A guaranteed win
But you don’t have to win the competition to win from your effort. Here’s why:
Competition brings out the best. How good would football players be if they practiced every day but never played a game? Humans have a competitive streak. You can tap that spirit to bring out the best, as long as you have something to focus your efforts — a game, a contest, a competition. It works for NFL teams. It works for cities, too.
It creates a “forcing function.” Cities have 60 days to complete the application. There’s nothing like a deadline to get people motivated and pulling together.
You’ll learn as you apply. The application is more than a fill-in-the-blanks form. Each section contains links to knowledge resources, including case studies and best practices from around the world. You’ll find this just-in-time-learning an efficient way to improve your smart city IQ.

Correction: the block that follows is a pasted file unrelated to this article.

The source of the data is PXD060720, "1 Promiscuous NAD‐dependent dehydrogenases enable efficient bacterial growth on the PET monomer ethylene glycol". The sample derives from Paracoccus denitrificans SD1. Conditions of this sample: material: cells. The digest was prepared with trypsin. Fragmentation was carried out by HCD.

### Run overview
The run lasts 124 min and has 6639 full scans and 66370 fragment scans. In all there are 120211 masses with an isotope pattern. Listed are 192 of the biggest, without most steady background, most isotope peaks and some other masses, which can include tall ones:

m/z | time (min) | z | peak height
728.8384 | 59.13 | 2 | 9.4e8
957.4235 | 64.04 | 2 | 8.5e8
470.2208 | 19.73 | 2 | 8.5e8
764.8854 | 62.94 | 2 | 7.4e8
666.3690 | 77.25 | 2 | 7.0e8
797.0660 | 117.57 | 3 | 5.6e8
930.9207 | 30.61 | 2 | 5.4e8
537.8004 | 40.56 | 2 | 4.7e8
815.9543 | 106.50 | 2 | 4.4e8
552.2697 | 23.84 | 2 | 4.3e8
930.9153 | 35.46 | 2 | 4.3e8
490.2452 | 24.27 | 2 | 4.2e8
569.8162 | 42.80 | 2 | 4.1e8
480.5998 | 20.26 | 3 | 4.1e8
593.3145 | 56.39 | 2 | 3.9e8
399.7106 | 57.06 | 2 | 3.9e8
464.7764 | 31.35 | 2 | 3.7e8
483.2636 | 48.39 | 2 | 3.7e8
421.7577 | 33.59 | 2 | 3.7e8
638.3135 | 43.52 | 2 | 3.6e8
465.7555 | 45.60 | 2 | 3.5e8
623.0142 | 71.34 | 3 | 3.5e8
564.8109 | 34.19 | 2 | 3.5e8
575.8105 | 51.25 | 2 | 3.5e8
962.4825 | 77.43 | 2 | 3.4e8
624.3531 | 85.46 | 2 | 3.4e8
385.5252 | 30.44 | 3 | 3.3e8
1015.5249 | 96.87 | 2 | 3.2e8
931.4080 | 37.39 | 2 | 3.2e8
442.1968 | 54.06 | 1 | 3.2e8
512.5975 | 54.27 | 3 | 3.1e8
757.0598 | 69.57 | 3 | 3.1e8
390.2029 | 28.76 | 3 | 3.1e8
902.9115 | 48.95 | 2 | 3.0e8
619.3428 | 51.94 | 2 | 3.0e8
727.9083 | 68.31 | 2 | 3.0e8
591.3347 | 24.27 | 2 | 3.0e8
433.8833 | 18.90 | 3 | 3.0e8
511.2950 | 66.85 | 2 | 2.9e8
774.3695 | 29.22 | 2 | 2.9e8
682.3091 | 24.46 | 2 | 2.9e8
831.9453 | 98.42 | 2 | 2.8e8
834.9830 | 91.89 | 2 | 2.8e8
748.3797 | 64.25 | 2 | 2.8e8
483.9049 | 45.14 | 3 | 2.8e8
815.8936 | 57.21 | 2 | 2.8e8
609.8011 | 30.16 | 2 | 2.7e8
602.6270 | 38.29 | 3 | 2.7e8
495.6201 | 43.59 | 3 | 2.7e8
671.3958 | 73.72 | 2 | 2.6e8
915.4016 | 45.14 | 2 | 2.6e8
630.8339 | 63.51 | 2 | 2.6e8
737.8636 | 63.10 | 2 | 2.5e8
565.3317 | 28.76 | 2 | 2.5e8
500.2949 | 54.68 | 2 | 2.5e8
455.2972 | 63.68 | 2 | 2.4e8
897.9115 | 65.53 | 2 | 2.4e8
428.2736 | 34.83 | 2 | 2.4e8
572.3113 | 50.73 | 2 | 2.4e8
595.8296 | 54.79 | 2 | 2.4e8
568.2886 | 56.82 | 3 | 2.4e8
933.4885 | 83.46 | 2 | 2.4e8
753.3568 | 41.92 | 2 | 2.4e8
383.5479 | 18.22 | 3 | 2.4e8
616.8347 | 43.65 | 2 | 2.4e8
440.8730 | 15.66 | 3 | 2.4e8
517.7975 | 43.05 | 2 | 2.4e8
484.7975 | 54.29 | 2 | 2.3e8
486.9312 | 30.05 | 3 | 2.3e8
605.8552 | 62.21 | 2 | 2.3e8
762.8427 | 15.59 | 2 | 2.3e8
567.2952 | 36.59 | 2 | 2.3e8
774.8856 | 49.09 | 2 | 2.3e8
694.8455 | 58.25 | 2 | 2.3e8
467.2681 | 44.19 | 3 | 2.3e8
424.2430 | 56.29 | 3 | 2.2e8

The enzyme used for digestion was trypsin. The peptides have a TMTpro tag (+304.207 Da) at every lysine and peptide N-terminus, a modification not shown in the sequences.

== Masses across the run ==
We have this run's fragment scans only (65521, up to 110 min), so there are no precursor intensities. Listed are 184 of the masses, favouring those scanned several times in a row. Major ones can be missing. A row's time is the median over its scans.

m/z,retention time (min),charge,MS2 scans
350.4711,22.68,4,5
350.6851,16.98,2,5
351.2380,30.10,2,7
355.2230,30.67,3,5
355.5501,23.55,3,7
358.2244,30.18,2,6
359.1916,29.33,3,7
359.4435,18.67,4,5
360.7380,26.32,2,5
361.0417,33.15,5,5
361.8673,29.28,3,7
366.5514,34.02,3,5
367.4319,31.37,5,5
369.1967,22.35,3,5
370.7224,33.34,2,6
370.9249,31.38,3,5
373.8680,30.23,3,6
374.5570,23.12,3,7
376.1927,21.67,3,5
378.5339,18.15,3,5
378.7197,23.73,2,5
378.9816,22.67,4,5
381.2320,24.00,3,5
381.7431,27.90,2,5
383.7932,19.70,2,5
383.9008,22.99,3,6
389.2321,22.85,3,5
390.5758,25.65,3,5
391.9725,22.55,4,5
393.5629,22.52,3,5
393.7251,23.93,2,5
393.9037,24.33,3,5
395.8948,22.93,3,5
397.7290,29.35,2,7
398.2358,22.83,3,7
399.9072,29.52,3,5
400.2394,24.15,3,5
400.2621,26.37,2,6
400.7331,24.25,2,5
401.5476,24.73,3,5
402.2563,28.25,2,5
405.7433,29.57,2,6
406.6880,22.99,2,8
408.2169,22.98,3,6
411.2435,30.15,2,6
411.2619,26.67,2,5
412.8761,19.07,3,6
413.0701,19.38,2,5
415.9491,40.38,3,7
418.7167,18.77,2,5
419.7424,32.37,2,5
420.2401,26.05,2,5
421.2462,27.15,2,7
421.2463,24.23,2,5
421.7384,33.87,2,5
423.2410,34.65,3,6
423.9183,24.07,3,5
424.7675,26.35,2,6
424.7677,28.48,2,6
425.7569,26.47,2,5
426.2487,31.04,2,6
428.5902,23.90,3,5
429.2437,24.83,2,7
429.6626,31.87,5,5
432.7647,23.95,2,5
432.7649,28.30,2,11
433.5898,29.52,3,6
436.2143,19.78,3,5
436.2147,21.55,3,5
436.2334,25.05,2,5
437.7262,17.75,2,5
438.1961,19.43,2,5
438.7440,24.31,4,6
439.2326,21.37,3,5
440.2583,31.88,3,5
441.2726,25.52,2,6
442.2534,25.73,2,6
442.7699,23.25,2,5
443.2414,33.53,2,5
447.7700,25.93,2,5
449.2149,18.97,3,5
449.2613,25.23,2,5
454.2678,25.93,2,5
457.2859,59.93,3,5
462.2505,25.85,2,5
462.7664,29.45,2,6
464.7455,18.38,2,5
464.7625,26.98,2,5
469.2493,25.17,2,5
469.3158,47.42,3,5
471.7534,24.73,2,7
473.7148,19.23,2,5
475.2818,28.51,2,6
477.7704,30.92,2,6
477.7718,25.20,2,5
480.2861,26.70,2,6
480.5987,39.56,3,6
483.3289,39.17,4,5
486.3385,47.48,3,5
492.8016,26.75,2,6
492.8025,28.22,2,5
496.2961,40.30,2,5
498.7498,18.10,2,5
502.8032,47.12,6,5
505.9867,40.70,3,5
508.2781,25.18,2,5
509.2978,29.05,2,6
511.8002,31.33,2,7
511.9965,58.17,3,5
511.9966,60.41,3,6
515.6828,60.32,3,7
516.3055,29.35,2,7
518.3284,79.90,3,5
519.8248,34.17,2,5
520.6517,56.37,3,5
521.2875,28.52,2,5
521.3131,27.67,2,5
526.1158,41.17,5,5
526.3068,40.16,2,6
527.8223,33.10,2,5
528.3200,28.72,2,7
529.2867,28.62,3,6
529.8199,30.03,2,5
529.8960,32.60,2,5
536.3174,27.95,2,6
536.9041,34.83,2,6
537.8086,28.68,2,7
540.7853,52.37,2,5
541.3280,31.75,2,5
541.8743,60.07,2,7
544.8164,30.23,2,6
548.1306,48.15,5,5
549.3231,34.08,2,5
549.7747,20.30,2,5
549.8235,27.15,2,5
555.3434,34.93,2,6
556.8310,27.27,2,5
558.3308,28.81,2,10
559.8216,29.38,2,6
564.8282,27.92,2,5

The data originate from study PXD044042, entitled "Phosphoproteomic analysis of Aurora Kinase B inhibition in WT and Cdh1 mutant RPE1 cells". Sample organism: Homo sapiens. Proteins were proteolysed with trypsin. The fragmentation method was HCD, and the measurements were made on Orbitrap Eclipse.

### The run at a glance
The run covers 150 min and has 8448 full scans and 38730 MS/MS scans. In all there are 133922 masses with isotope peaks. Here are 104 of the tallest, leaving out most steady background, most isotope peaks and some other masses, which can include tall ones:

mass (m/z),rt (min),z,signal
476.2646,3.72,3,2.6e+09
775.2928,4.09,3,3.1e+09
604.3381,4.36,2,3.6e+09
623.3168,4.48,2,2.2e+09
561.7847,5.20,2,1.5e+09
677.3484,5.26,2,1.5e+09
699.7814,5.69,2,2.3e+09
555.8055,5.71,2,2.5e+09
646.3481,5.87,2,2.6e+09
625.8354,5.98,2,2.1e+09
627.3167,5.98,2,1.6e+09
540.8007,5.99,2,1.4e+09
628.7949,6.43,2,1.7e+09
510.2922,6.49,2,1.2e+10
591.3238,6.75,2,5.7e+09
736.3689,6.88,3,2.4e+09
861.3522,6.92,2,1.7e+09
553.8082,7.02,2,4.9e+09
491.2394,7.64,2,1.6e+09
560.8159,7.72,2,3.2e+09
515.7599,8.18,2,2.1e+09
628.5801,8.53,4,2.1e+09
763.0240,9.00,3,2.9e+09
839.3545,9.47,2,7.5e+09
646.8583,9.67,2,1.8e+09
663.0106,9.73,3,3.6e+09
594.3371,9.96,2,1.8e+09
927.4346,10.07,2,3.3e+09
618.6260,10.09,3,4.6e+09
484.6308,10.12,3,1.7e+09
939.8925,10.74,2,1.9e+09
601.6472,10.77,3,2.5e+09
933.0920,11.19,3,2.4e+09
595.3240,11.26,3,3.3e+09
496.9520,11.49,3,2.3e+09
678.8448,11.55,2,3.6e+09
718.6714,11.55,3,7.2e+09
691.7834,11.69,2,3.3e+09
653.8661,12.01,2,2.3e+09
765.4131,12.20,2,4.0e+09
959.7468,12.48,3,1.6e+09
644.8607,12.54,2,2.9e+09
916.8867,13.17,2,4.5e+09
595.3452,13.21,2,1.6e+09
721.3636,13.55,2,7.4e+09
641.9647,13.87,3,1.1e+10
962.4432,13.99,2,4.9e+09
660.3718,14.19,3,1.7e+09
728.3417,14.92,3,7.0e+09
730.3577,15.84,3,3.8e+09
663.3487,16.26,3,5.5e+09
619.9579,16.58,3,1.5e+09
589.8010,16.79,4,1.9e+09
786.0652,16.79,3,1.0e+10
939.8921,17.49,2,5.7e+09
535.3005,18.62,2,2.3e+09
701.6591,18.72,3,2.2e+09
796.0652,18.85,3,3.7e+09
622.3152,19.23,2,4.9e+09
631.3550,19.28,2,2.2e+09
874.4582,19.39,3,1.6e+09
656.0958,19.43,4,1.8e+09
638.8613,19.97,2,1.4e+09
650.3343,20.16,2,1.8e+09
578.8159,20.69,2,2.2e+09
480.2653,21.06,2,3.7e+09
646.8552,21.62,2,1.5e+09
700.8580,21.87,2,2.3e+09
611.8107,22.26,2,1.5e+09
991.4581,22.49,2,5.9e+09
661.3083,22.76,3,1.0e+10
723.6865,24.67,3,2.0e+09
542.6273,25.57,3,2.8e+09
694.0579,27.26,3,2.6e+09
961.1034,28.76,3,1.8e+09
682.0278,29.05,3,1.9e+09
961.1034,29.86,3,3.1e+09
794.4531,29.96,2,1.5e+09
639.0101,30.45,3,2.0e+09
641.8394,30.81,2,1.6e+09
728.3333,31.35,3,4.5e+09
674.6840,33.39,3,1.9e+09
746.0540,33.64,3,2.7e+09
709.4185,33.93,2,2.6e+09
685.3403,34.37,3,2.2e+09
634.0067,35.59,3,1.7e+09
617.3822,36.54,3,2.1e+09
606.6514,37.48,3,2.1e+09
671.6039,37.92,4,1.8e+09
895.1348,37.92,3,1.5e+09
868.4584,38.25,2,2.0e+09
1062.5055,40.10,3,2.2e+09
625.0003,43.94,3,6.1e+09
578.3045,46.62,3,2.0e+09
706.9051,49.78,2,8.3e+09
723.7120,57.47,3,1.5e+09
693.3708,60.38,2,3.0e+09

You’ll activate your local ecosystem. The application process requires cities to consider all their stakeholders, including groups that don’t normally interact. Once they know each other and are talking about ways to help the city, amazing things can occur.
How to sway the judges
I promise you’ll see great benefits just from entering, as explained above. But the best outcome is to gain all of those advantages AND to the additional benefits that go to the winners.